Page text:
Dec MBS 2

Let’s have a look at resilience. The dictionary offers the following definition and synonyms: “the ability of a substance to spring back into shape; elasticity; the capacity to recover quickly from difficulties; toughness.”  Flexibility, pliability, suppleness, plasticity, springiness, spring, give.

I guess the notion of springiness or elasticity can be applied to people. I can think of quite a few I know who seem to have an almost un-natural ability and capacity to bounce back from the most challenging situations. Some people seem to have never-ending traumas and catastrophes happen to them throughout their lives. I’m talking like major stuff, not just your little everyday hiccups. Yet they remain cheerful, optimistic, strong, motivated. And humble. Heart centred. How do they do that? What drives them? Where do they find the motivation and willpower to keep on keeping on against all odds, setback after setback? Do they have some bottomless pit of strength that they can dip into?

I can also think of other individuals who just give up. Sometimes seemingly too easily without even trying to confront whatever hard thing has cropped up in their lives. What drives that? Why would someone appear to willingly choose to be a helpless, hopeless victim? From the outside looking in, that is how it can seem. Who knows what has happened to them to make them like that. Perhaps they have been through stuff in the past that has left them depleted, stuck, incapable or unwilling to help themselves.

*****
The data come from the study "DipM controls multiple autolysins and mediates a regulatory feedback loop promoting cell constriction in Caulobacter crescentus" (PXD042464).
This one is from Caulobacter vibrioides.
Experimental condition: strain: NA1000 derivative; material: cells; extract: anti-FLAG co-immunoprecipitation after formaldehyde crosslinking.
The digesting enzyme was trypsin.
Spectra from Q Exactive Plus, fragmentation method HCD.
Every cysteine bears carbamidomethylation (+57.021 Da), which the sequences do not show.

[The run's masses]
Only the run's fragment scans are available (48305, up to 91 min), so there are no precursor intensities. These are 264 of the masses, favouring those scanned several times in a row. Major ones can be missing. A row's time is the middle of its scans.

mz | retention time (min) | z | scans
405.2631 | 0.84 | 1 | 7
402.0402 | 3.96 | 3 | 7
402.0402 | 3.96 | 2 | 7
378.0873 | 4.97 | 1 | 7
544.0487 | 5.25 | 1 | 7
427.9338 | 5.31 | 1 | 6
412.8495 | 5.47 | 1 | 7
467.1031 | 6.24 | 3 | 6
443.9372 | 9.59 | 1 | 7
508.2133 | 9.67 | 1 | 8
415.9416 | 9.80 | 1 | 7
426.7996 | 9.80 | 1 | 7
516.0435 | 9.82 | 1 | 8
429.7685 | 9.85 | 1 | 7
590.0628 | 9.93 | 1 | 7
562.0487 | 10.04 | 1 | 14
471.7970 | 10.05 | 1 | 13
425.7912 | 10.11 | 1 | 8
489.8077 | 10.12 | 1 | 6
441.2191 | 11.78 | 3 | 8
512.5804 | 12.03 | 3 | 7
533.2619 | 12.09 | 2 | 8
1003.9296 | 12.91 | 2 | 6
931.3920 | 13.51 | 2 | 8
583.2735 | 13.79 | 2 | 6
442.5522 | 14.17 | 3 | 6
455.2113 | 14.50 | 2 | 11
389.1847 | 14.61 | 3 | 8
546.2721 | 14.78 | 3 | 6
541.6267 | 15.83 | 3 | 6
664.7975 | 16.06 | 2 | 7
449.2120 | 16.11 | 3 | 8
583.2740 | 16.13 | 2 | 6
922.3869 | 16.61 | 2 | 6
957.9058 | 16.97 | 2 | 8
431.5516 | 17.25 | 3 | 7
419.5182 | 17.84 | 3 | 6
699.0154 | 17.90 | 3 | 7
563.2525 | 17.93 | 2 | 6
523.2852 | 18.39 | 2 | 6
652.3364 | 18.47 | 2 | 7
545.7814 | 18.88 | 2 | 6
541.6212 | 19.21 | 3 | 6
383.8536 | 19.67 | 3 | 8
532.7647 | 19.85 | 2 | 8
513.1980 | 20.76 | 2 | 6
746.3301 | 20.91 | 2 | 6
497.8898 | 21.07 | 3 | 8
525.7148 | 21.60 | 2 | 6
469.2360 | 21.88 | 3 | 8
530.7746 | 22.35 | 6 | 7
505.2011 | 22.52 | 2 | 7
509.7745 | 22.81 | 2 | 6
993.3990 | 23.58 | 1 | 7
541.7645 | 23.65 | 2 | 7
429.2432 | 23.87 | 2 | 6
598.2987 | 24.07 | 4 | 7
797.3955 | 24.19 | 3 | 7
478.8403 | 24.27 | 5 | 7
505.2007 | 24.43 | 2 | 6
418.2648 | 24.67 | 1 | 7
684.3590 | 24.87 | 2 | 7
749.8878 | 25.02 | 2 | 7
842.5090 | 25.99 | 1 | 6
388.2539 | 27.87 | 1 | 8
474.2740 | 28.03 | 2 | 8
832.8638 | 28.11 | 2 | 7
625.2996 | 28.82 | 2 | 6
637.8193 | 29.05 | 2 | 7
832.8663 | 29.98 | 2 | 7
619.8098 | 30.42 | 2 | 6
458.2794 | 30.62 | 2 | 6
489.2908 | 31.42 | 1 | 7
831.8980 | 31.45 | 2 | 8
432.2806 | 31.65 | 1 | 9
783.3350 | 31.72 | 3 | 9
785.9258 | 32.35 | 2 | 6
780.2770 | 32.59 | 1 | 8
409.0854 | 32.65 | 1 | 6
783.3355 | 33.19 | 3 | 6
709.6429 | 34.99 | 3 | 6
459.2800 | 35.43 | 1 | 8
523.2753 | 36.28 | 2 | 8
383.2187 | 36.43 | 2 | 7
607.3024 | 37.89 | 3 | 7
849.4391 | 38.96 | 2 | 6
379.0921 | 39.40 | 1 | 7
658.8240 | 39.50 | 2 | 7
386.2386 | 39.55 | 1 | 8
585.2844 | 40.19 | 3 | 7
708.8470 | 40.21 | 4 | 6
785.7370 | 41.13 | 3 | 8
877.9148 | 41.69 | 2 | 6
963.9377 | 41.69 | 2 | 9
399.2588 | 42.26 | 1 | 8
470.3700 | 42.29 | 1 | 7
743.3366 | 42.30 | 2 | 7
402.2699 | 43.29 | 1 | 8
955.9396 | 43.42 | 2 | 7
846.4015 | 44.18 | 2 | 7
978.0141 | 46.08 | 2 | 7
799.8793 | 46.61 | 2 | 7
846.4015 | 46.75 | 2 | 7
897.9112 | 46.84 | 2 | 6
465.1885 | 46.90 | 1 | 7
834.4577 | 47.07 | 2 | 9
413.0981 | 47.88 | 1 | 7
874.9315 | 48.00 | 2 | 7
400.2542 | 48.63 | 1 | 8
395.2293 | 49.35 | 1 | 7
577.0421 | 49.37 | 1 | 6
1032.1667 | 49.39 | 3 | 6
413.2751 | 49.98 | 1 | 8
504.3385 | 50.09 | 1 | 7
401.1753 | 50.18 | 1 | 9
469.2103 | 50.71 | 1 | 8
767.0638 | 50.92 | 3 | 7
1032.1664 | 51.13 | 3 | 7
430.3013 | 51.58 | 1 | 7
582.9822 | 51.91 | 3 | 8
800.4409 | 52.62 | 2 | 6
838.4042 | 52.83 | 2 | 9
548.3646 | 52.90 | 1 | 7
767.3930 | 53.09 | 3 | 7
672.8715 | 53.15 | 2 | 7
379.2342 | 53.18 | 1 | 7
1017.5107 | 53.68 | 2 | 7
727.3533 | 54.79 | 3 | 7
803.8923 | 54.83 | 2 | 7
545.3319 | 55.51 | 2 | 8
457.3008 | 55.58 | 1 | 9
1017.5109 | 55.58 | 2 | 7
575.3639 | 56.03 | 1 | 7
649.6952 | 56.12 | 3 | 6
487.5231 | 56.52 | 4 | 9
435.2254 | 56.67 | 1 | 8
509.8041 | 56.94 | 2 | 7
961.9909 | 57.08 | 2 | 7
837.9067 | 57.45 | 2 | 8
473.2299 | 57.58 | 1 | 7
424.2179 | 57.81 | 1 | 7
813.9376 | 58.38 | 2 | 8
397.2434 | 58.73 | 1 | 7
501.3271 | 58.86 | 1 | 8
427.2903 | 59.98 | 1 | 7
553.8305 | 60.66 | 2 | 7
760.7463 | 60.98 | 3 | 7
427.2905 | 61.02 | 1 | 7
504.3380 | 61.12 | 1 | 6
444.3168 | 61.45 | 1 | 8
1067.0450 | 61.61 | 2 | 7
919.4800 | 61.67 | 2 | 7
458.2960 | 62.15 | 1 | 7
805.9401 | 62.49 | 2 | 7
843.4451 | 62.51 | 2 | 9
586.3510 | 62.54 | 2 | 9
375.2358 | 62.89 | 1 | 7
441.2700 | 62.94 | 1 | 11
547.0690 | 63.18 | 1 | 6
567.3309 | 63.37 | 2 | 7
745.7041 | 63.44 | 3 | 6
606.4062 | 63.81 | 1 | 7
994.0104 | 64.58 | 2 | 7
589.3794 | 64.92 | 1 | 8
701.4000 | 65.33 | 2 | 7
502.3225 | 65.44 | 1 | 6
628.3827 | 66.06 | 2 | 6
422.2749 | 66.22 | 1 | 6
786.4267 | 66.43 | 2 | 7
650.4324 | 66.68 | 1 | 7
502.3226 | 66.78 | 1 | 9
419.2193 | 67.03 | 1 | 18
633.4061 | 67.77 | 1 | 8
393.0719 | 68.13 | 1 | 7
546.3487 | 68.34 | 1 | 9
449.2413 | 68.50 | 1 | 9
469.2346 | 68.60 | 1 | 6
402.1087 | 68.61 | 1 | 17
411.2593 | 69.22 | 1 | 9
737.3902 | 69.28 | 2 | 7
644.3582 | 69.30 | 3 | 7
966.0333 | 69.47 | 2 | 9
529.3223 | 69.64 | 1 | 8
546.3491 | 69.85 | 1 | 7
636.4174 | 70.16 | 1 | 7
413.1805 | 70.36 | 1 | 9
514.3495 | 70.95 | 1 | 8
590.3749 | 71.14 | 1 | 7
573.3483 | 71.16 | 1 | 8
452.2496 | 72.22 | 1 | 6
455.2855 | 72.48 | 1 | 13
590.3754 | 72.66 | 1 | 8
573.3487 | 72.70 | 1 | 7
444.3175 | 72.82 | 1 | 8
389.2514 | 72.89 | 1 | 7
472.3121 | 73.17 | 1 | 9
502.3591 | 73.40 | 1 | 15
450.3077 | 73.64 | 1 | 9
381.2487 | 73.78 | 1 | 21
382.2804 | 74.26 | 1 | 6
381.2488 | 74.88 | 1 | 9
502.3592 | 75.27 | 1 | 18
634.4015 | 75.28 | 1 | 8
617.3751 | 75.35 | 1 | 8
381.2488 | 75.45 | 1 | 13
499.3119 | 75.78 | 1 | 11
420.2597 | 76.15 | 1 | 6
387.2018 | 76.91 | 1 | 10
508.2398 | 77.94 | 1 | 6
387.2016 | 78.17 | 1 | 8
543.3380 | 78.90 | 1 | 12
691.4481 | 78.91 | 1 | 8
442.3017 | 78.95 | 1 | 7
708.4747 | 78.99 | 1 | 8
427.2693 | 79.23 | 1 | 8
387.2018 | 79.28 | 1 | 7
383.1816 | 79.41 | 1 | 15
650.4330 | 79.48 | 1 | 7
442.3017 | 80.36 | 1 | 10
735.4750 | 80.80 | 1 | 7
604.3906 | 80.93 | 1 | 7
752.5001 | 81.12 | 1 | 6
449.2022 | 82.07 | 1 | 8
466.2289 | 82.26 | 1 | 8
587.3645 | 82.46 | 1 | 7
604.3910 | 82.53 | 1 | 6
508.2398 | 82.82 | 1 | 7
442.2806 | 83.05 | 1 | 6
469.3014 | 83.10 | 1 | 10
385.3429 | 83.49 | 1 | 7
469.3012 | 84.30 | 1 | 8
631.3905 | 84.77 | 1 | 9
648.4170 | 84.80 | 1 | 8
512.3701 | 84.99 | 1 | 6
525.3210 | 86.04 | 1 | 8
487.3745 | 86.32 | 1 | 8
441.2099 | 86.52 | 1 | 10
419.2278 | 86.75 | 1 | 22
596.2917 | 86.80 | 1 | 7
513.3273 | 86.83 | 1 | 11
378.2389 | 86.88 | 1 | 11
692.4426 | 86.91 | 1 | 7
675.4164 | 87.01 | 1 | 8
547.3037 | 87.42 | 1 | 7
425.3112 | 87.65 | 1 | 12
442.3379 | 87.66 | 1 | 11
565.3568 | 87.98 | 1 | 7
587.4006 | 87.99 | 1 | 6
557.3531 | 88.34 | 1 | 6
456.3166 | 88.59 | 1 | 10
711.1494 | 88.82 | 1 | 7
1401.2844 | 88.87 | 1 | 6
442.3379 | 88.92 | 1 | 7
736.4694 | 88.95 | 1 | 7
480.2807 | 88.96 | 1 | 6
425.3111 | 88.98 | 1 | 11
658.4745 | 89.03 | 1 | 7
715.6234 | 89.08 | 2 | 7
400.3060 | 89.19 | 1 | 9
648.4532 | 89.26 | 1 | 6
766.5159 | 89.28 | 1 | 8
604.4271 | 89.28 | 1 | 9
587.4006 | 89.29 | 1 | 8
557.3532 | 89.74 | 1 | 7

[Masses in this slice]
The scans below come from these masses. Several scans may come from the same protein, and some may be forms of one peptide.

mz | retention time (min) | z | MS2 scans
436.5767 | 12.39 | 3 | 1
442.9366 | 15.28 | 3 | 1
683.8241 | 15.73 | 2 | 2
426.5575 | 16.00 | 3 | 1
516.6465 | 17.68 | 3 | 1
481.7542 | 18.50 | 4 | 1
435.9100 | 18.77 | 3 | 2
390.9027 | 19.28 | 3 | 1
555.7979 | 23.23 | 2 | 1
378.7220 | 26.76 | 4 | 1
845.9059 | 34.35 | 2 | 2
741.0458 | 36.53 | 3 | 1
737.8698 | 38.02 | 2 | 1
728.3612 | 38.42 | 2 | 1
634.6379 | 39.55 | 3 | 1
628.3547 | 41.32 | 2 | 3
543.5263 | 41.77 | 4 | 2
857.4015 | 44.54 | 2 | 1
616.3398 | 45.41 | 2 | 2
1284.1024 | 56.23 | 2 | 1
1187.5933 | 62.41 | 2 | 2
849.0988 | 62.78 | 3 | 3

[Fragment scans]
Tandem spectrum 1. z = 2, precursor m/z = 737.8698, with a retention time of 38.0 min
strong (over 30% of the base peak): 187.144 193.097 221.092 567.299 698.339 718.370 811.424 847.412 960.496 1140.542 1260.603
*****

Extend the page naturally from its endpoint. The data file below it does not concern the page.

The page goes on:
In the early 2000’s I went to an all day workshop on Resilience. It sounded interesting. I had vaguely heard of the presenter but not paid much attention to her story. The topic, however, piqued my interest. It had been a topic of quite some discussion in the community mental health team in which I worked at the time. We had wondered if perhaps it was something that could be taught. Or was it an innate quality that some people have and others don’t. I wanted to learn more.

The venue, rather surprisingly, was in a small group of shops on the edges of the Adelaide Hills. Picturesque scenery.  Crisp, clean air.  The call of native birds echoing in the background.  The building was girded by stately, tall eucalypts. Our training room was intimately small. There was only room for a handful of people. As it turned out it suited the day perfectly.